Soledad O’Brien moderates Youth Town Hall Meeting
Soledad O’Brien moderates Youth Town Hall Meeting
By Marie Carrie firstname.lastname@example.org
Award-winning journalist and CNN Special Correspondent Soledad O’Brien was the keynote speaker and moderator of the #IamCHANGE Youth Town Hall Meeting on May 17, 2013.
The event took place at the Broward College Judson A. Samuels South Campus in Pembroke Pines, FL. L.E.A.D nation sponsored the event hosted by Miss Kimmy and Shelby Rushin of WEDR 99 Jamz. L.E.A.D Nation is a youth mentoring group based in South Broward.
Prior to the town hall meeting, Soledad O’Brien was the guest of honor at a private reception in the Southern Breezes Café located on campus.
Members of the community and media were given the opportunity to discuss various issues with Ms. O’Brien. Topics ranged from her future projects (including her production company Starfish Media) to her past accomplishments (the very successful documentaries: Black In America and Latino In America).
The town hall meeting began with a video clip of youth and mentors discussing the upcoming South Florida Youth Summit Oct. 16-19, 2013 sponsored by L.E.A.D. Nation. According to Shevrin Jones, founder of the event, the summit is about, “Getting together with our youth. Empowering them through sessions and seminars on knowing how to be proactive and interactive inside the communities, schools and churches.”
The welcome speech was given by Dr. Sean Madison, President of Broward College South Campus. He expressed his enthusiasm for the event with the words, “we believe in making sure we show our children the critical thinking skills that they need to actively en-gage in community service and project development.”
Immediately following, Soledad O’Brien was warmly introduced by Suzette Maylor of the South Florida Black Journalists Association.
In her keynote address, O’Brien shared anecdotes from her childhood in Long Island, NY as well as wisdom gained from a career that began as a “staple remover girl” in a small newsroom.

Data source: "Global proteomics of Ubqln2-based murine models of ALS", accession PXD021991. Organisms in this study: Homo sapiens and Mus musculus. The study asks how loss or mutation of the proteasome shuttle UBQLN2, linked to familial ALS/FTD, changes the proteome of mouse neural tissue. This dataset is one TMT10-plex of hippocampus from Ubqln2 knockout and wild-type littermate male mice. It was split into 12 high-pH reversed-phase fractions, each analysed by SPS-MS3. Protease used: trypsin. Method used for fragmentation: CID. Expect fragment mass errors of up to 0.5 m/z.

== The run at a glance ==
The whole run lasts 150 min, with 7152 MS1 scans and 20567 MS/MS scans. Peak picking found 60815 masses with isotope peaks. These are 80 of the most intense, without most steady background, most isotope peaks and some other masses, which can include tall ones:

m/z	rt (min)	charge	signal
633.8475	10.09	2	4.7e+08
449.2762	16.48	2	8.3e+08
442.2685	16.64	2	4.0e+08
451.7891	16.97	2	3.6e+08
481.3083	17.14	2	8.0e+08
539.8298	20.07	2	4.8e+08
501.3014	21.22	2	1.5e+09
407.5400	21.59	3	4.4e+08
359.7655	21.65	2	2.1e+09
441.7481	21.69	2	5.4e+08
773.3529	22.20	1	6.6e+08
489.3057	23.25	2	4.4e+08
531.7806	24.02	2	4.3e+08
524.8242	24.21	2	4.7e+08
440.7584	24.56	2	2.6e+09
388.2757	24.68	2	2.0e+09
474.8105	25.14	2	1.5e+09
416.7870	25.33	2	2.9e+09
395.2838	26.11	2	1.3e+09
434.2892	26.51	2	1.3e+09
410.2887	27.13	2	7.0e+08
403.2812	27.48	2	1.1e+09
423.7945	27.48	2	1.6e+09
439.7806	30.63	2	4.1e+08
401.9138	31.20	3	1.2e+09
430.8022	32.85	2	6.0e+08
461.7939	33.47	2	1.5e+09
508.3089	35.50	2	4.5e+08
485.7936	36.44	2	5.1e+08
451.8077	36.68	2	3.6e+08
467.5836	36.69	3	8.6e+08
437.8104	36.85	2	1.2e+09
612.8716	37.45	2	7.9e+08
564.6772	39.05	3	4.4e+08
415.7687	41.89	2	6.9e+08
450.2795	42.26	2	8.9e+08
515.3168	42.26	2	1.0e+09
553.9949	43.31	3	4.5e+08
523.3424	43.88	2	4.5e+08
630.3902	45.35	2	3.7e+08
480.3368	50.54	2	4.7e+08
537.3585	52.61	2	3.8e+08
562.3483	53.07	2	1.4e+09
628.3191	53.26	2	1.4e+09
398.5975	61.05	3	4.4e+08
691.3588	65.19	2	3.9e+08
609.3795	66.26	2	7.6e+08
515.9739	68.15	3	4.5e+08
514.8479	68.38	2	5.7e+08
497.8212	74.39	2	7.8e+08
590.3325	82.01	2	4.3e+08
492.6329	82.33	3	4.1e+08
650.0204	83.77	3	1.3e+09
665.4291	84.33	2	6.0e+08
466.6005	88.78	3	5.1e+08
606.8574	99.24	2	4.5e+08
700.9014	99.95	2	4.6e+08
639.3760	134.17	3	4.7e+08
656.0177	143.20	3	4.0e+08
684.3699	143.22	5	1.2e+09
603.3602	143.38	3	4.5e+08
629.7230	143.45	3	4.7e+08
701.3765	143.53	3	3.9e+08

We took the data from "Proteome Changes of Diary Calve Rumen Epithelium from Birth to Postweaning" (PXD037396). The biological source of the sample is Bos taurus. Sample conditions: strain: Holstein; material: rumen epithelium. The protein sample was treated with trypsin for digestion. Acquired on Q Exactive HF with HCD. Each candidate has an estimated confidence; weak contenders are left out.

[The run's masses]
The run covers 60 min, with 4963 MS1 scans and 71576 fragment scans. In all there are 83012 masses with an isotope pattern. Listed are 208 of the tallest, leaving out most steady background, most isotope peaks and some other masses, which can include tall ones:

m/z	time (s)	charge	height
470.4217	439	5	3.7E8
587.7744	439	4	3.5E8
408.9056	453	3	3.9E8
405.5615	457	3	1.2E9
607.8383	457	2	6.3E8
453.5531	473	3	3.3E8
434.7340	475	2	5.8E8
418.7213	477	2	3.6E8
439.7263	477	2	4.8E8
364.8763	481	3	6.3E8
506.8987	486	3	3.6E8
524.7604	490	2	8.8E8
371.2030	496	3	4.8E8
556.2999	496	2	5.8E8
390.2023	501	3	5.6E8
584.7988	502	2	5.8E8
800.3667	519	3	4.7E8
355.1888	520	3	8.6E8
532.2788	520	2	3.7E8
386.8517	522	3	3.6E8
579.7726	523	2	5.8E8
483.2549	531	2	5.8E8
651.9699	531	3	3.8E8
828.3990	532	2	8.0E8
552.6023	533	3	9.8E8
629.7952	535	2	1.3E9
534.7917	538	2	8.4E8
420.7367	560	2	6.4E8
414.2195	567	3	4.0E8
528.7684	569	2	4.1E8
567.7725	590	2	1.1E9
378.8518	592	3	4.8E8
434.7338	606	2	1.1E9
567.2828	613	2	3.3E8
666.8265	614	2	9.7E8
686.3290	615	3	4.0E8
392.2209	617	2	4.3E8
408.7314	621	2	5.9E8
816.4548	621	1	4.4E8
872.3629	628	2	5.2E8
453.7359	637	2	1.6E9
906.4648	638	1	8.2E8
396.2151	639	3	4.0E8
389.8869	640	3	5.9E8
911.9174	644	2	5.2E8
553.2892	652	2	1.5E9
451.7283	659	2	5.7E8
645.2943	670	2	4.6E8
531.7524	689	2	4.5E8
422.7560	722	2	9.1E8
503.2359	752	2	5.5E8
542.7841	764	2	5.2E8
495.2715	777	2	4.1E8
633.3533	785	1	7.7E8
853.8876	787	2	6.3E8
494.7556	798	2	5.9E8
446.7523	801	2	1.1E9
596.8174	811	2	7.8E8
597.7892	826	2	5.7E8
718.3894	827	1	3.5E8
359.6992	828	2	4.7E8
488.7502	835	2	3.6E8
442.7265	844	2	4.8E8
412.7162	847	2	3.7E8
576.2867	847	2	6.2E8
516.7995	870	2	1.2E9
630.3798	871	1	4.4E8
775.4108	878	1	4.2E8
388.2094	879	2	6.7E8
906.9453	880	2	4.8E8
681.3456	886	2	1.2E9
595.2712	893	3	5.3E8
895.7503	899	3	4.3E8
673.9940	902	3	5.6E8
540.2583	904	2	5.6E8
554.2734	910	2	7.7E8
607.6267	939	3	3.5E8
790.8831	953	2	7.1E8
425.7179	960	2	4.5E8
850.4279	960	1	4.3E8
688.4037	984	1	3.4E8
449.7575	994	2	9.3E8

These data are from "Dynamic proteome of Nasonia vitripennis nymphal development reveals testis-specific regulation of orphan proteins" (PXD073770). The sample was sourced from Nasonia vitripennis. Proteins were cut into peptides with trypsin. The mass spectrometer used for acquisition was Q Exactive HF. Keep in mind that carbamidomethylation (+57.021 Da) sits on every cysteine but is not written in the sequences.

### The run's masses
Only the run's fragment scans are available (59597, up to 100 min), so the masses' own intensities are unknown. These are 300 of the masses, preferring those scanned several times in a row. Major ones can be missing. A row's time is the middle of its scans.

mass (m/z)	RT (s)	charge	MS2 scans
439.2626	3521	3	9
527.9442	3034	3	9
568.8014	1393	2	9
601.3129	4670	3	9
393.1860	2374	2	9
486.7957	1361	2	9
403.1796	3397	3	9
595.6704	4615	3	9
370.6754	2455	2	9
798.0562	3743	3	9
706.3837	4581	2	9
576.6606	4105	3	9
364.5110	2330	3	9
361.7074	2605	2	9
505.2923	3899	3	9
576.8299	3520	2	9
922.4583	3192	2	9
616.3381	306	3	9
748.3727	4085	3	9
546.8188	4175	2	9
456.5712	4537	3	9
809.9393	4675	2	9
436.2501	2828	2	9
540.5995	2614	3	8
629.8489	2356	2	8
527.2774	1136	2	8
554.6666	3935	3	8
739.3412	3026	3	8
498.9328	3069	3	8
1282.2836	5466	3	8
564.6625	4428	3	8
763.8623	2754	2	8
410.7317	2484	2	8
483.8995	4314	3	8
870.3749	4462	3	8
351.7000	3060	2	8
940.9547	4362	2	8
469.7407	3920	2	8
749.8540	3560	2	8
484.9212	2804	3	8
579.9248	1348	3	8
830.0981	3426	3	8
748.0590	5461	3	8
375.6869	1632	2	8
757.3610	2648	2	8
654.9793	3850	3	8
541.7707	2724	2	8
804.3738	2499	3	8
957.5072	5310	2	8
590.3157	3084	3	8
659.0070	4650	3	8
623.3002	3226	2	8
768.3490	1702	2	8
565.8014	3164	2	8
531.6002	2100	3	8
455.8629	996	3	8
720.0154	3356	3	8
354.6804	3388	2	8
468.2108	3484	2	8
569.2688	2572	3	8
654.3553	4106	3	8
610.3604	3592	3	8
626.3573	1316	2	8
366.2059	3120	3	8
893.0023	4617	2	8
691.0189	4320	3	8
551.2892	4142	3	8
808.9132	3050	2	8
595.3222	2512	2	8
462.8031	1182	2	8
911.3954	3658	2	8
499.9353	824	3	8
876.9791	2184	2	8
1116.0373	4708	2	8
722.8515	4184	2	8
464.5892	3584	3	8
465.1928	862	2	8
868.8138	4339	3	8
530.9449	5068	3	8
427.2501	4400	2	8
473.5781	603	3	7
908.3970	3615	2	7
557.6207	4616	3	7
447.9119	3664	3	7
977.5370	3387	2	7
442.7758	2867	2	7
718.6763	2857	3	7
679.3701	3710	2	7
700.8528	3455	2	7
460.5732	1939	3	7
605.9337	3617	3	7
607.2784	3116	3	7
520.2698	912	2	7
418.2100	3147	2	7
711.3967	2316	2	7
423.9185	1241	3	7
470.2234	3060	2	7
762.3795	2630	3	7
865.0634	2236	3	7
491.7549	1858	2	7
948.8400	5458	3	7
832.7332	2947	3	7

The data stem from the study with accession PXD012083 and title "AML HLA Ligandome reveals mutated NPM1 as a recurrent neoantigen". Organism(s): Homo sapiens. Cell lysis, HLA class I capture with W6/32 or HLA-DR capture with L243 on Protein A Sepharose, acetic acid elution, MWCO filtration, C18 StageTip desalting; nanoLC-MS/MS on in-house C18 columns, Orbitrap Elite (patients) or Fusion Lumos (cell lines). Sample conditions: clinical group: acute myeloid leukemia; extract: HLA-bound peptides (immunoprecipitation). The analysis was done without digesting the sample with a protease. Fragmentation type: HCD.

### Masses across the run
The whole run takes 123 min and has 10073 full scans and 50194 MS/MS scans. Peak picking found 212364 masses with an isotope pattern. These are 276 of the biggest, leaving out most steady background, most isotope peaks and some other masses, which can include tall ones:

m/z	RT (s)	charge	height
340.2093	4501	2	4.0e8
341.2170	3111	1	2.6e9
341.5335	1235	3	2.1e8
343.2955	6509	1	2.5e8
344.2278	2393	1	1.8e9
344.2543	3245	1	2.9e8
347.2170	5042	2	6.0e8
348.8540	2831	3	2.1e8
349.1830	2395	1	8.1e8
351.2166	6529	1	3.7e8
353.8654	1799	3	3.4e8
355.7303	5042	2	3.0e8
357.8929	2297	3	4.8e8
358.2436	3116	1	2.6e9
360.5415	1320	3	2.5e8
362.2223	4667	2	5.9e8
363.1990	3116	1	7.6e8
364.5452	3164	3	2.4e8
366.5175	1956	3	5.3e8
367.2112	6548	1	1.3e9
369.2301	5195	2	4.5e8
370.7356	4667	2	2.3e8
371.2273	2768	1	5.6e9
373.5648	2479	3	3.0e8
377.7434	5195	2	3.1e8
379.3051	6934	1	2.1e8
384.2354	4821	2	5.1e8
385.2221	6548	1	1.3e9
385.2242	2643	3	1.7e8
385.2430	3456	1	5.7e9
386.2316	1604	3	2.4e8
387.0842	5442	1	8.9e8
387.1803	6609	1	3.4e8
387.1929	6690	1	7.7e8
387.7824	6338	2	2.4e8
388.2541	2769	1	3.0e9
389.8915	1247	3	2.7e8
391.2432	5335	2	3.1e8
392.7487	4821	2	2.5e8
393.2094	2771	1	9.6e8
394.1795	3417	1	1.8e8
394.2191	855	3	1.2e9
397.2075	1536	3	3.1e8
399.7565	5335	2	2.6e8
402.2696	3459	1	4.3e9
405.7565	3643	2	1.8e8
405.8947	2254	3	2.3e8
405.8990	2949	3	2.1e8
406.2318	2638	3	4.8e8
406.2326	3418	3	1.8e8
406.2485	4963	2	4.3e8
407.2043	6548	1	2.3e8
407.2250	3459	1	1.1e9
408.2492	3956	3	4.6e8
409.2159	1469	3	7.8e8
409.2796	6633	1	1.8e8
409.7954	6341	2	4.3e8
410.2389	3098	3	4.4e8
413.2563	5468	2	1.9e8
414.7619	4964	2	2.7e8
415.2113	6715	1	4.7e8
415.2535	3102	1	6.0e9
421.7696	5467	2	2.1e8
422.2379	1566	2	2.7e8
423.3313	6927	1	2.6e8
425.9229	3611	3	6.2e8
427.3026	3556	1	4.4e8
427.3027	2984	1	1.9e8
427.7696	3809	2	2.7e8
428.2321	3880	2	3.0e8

From this humble beginning, O’Brien learned “I could influence what stories we’re covering and how we told those stories.” Her desire to make a change and her passion for journalism has lead to an illustrious career that has given voice to people who, according to Soledad, have felt that “nobody ever wants to tell (their) story.”
Immediately following this portion of the program, Soledad shifted gears and became the moderator for a discussion on pressing issues facing today’s youth.
On the stage with Soledad were members of various youth groups such as L.E.A.D Nation, Honey Shine and Embrace. Questions came from the stage, live audience and twitter.
In reference to teen violence, Soledad asked why the problem was getting worse and what the cause was. A female high school student responded, “Us teenagers we don’t know how to go to an adult and we don’t know how to go to tell others.” She then offered a solution by stating, “We can change that by communicating with others. Letting each other know how we feel and we can come together as a team and try to influence other teenagers our age.”
One student, Dante from Nova Middle, posed a question to O’Brien. He asked what he could do to prepare for high school? Soledad’s response was not only applicable to high school, but it was applicable to life. “You can build in things that will make you successful just knowing your own weak-nesses. Not only in high school but for the rest of your life. It is the exact way of being successful.”
Soledad elaborated on this response, when Daniel from Nova Middle asked what he could do to be successful in 8th grade? “Set a higher bar. When someone says read 25 pages, read 35 pages. When someone asks you to do two pages, do three. Do everything more. “
A moment of levity was offered when a gentleman, who calls himself Yo Jeff the Hip Hop Dating Coach, made a shameless plug for his book and organization when allowed to take themic. And while his actions were humorous the youth’s response to his question was not. When asked how many thought it would be easy to get married? None of the 50 + students raised their hands.
One young woman, a bi-racial sophomore at Broward College, touched on an issue deeply personal to Soledad; racial identity. The young lady, A. Moore, asked “Have you ever felt like pressure just fitting in and how did you deal with that?”
O’Brien is the product of a Black Cuban mother and White Australian father but growing up she and her 5 siblings were taught to identify themselves as Black. Her mother said, “Don’t let anybody tell you you’re not Black and don’t let anybody tell you you’re not Latina.”
Soledad advised the young lady, “Don’t worry so much about trying to make other people feel comfortable with who you are. It is a complete waste of your time and it won’t work anyway.”
The final issue discussed at the town hall meeting was in reference to bullying, a hot topic nationally and locally. In response to a third grader’s question about what she can do to address the problem, Soledad replied, “If you have somebody who’s bullying someone and you have told them ‘I do not like it. I will not allow you to bully my friends. It is not OK.’ And they do it anyway. That person might have to be fired as being a friend.”
Not only good advice for bullying; but good advice for life.